By: Thomas L. Friedman, columnist for The New York Times
Applied Materials is one of the most important U.S. companies you’ve probably never heard of. It makes the machines that make the microchips that go inside your computer. The chip business, though, is volatile, so in 2004, Mark Splinter, Applied Materials’ CEO, decided to add a new business line to take advantage of the company’s nanotechnology capabilities- making the machines that make solar panels.
The other day, Splinter gave me a tour of the company’s Silicon Valley facility, culminating with a visit to it’s “war room,” where Applied maintains a real-time global interaction with all 14 solar panel factories it has built around the world in the past two years. Not a single one is in America. Five are in Germany, four are in China, one is in Spain, one is in India, one is in Taiwan and one is even in Abu Dhabi.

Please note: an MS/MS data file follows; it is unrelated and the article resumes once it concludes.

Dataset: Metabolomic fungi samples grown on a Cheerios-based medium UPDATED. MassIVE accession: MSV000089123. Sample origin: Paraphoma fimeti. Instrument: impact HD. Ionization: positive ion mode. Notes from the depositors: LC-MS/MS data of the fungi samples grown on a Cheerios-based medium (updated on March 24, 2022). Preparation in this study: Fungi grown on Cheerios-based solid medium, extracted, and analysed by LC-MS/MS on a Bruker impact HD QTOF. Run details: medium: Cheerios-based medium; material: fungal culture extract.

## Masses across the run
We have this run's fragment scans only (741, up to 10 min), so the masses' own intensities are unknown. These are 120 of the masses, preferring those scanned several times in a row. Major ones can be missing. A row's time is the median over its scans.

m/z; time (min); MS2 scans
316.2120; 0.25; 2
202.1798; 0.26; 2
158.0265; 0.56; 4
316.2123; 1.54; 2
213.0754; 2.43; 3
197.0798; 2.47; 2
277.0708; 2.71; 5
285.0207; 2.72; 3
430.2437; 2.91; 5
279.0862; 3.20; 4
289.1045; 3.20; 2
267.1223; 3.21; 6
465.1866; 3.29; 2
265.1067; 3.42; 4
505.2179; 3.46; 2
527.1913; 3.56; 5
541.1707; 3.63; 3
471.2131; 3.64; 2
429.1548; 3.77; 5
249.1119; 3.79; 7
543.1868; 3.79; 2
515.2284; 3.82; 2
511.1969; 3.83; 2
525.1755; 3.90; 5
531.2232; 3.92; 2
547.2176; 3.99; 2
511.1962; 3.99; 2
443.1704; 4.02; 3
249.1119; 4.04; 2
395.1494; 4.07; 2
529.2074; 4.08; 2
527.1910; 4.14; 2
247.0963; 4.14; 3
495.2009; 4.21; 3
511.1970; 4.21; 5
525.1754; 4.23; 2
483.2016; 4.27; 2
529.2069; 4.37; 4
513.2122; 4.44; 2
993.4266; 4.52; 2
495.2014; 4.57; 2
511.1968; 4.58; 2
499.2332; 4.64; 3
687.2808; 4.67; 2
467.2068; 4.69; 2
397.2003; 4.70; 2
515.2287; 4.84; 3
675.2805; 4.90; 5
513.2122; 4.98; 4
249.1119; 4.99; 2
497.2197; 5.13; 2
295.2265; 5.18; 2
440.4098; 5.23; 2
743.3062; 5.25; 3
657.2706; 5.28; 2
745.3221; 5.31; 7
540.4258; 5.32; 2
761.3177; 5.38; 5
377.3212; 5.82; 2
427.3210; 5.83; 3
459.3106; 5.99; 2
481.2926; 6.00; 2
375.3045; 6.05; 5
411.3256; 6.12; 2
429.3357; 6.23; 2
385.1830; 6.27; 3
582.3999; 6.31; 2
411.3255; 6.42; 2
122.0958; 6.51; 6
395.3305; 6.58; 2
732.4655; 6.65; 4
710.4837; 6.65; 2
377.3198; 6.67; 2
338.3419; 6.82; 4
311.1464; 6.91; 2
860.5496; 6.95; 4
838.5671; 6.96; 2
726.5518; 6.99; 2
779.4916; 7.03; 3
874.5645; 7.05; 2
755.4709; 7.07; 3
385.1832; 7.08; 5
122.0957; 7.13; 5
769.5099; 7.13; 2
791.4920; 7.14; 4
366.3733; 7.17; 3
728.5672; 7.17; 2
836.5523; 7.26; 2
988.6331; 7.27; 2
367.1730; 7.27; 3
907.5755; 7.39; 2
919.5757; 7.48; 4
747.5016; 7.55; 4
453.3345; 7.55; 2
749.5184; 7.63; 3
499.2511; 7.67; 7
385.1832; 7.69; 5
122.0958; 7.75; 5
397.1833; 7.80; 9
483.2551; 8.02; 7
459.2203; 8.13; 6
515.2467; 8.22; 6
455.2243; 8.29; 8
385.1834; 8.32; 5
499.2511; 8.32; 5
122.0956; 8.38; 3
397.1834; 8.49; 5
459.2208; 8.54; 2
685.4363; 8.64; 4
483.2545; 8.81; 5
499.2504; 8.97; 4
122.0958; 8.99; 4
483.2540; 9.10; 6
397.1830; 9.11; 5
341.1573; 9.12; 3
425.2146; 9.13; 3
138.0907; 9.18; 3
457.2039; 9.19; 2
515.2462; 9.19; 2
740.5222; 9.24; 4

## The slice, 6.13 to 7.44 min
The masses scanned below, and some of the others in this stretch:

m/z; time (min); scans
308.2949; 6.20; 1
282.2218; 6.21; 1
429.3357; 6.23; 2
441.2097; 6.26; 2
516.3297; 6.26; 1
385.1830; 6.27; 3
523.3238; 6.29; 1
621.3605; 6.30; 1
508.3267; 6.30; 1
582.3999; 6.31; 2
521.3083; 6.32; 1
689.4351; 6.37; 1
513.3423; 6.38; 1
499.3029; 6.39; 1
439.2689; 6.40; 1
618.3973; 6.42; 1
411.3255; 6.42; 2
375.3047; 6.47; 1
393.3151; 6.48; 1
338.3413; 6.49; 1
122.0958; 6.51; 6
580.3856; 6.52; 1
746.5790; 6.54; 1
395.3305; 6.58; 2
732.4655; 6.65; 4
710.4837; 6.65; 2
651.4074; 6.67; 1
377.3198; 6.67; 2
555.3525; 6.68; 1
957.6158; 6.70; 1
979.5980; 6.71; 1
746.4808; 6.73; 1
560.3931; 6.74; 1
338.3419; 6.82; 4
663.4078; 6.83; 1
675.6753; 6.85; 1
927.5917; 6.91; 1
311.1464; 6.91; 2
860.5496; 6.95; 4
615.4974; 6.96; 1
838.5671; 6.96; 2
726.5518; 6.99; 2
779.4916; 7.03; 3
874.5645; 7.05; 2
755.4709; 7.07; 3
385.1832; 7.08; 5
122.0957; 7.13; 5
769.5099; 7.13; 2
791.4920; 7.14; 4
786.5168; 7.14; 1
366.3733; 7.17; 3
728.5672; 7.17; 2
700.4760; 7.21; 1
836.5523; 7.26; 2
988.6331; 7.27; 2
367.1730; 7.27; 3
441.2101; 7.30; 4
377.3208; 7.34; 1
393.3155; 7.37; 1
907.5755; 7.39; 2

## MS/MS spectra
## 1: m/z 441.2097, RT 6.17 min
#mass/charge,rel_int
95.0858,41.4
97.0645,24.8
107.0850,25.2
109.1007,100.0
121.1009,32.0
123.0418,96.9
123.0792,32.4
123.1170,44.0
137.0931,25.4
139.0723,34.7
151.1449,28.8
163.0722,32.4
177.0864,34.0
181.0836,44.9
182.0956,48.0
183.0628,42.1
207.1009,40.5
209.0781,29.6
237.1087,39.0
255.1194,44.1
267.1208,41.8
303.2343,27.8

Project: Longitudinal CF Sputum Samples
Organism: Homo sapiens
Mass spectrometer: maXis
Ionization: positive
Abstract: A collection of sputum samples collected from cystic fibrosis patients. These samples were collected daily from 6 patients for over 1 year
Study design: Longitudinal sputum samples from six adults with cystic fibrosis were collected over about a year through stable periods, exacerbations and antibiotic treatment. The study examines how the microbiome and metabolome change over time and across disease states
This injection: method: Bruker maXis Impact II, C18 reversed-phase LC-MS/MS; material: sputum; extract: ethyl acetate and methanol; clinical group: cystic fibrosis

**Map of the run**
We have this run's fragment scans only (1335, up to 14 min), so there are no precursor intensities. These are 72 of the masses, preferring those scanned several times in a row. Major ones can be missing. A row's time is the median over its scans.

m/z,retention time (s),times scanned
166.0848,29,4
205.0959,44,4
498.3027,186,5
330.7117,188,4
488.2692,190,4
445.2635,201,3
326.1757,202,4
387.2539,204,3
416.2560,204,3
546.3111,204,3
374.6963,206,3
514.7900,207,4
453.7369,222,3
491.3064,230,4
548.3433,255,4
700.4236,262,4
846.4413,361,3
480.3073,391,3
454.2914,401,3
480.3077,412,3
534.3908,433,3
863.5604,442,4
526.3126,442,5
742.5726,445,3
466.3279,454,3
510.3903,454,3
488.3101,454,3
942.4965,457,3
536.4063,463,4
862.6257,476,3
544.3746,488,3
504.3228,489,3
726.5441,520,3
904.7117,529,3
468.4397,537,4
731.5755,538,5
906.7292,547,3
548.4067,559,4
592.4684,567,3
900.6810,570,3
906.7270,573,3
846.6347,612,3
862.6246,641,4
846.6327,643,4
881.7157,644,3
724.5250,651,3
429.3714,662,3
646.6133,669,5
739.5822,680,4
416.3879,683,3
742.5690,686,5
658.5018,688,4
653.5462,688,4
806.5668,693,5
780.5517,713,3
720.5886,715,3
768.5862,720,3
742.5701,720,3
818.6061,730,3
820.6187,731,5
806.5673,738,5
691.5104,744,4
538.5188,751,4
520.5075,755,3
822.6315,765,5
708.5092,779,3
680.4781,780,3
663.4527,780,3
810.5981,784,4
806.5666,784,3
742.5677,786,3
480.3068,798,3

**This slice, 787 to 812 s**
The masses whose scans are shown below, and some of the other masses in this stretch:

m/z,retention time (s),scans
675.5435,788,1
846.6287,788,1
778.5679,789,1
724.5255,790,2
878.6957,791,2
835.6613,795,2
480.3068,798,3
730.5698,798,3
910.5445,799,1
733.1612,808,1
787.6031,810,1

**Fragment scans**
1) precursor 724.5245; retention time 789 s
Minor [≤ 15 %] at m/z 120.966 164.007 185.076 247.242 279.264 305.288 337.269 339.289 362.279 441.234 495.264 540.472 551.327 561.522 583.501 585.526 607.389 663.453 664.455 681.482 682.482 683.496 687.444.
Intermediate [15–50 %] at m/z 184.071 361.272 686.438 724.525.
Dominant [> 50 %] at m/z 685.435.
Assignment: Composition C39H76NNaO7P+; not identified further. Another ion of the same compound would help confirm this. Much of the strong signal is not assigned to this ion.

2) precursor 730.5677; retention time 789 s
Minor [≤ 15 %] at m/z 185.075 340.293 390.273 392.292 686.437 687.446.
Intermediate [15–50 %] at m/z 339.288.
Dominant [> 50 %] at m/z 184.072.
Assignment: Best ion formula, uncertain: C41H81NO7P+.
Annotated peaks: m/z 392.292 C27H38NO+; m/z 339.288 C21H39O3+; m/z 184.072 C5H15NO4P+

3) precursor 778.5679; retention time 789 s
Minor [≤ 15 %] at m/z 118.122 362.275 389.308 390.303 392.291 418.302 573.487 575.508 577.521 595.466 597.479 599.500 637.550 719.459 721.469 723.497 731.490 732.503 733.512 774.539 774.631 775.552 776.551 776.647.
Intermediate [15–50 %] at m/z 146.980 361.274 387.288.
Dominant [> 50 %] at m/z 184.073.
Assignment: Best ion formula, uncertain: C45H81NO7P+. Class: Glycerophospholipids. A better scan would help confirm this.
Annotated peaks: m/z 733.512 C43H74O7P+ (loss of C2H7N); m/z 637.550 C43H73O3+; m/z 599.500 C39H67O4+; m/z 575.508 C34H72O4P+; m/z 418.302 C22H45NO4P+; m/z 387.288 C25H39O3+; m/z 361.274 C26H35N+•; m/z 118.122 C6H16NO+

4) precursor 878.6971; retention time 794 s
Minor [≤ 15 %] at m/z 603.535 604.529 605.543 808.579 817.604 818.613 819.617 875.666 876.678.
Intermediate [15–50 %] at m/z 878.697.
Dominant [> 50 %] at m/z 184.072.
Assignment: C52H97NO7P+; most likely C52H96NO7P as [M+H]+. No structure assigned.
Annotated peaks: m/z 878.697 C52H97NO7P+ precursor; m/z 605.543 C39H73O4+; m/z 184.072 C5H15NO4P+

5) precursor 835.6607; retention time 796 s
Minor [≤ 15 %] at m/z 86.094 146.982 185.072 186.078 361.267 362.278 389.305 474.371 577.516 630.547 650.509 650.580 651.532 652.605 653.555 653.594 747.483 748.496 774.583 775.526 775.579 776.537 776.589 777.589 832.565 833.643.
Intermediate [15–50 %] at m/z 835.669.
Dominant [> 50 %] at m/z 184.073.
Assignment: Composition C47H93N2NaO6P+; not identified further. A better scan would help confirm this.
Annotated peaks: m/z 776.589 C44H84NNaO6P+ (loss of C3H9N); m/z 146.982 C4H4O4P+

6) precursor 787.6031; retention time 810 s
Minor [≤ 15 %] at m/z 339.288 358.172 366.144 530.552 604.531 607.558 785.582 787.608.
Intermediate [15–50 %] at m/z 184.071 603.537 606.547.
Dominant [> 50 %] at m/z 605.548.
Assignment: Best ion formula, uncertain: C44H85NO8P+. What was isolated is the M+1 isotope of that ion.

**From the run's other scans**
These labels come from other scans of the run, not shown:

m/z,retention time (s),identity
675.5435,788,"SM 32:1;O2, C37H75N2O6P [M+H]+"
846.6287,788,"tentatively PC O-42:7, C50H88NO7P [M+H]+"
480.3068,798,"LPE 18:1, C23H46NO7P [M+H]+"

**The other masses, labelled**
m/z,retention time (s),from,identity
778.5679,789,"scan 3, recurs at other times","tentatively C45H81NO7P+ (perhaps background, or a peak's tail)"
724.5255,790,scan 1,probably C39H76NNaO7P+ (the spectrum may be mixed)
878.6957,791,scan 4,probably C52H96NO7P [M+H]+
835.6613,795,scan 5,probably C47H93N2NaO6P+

The reason all these other countries are building solar-panel industries today is because most of their governments have put in place the three perquisites for growing a renewable energy industry:
- any business or homeowner can generate solar energy;
- if they decide to do so, the power utility has to connect them to the grid; and
- the utility has to buy the power for a predictable period at a price that is a no-brainer good deal for the family or business putting the solar panels on their rooftop.
That is what Germany put in place, and that explains why Germany now generates almost half the solar power in the world today and, as a byproduct, is making itself the world-center for solar research, engineering, manufacturing and installation. With more than 50,000 new jobs, the renewable energy industry in Germany is now second only to its auto industry.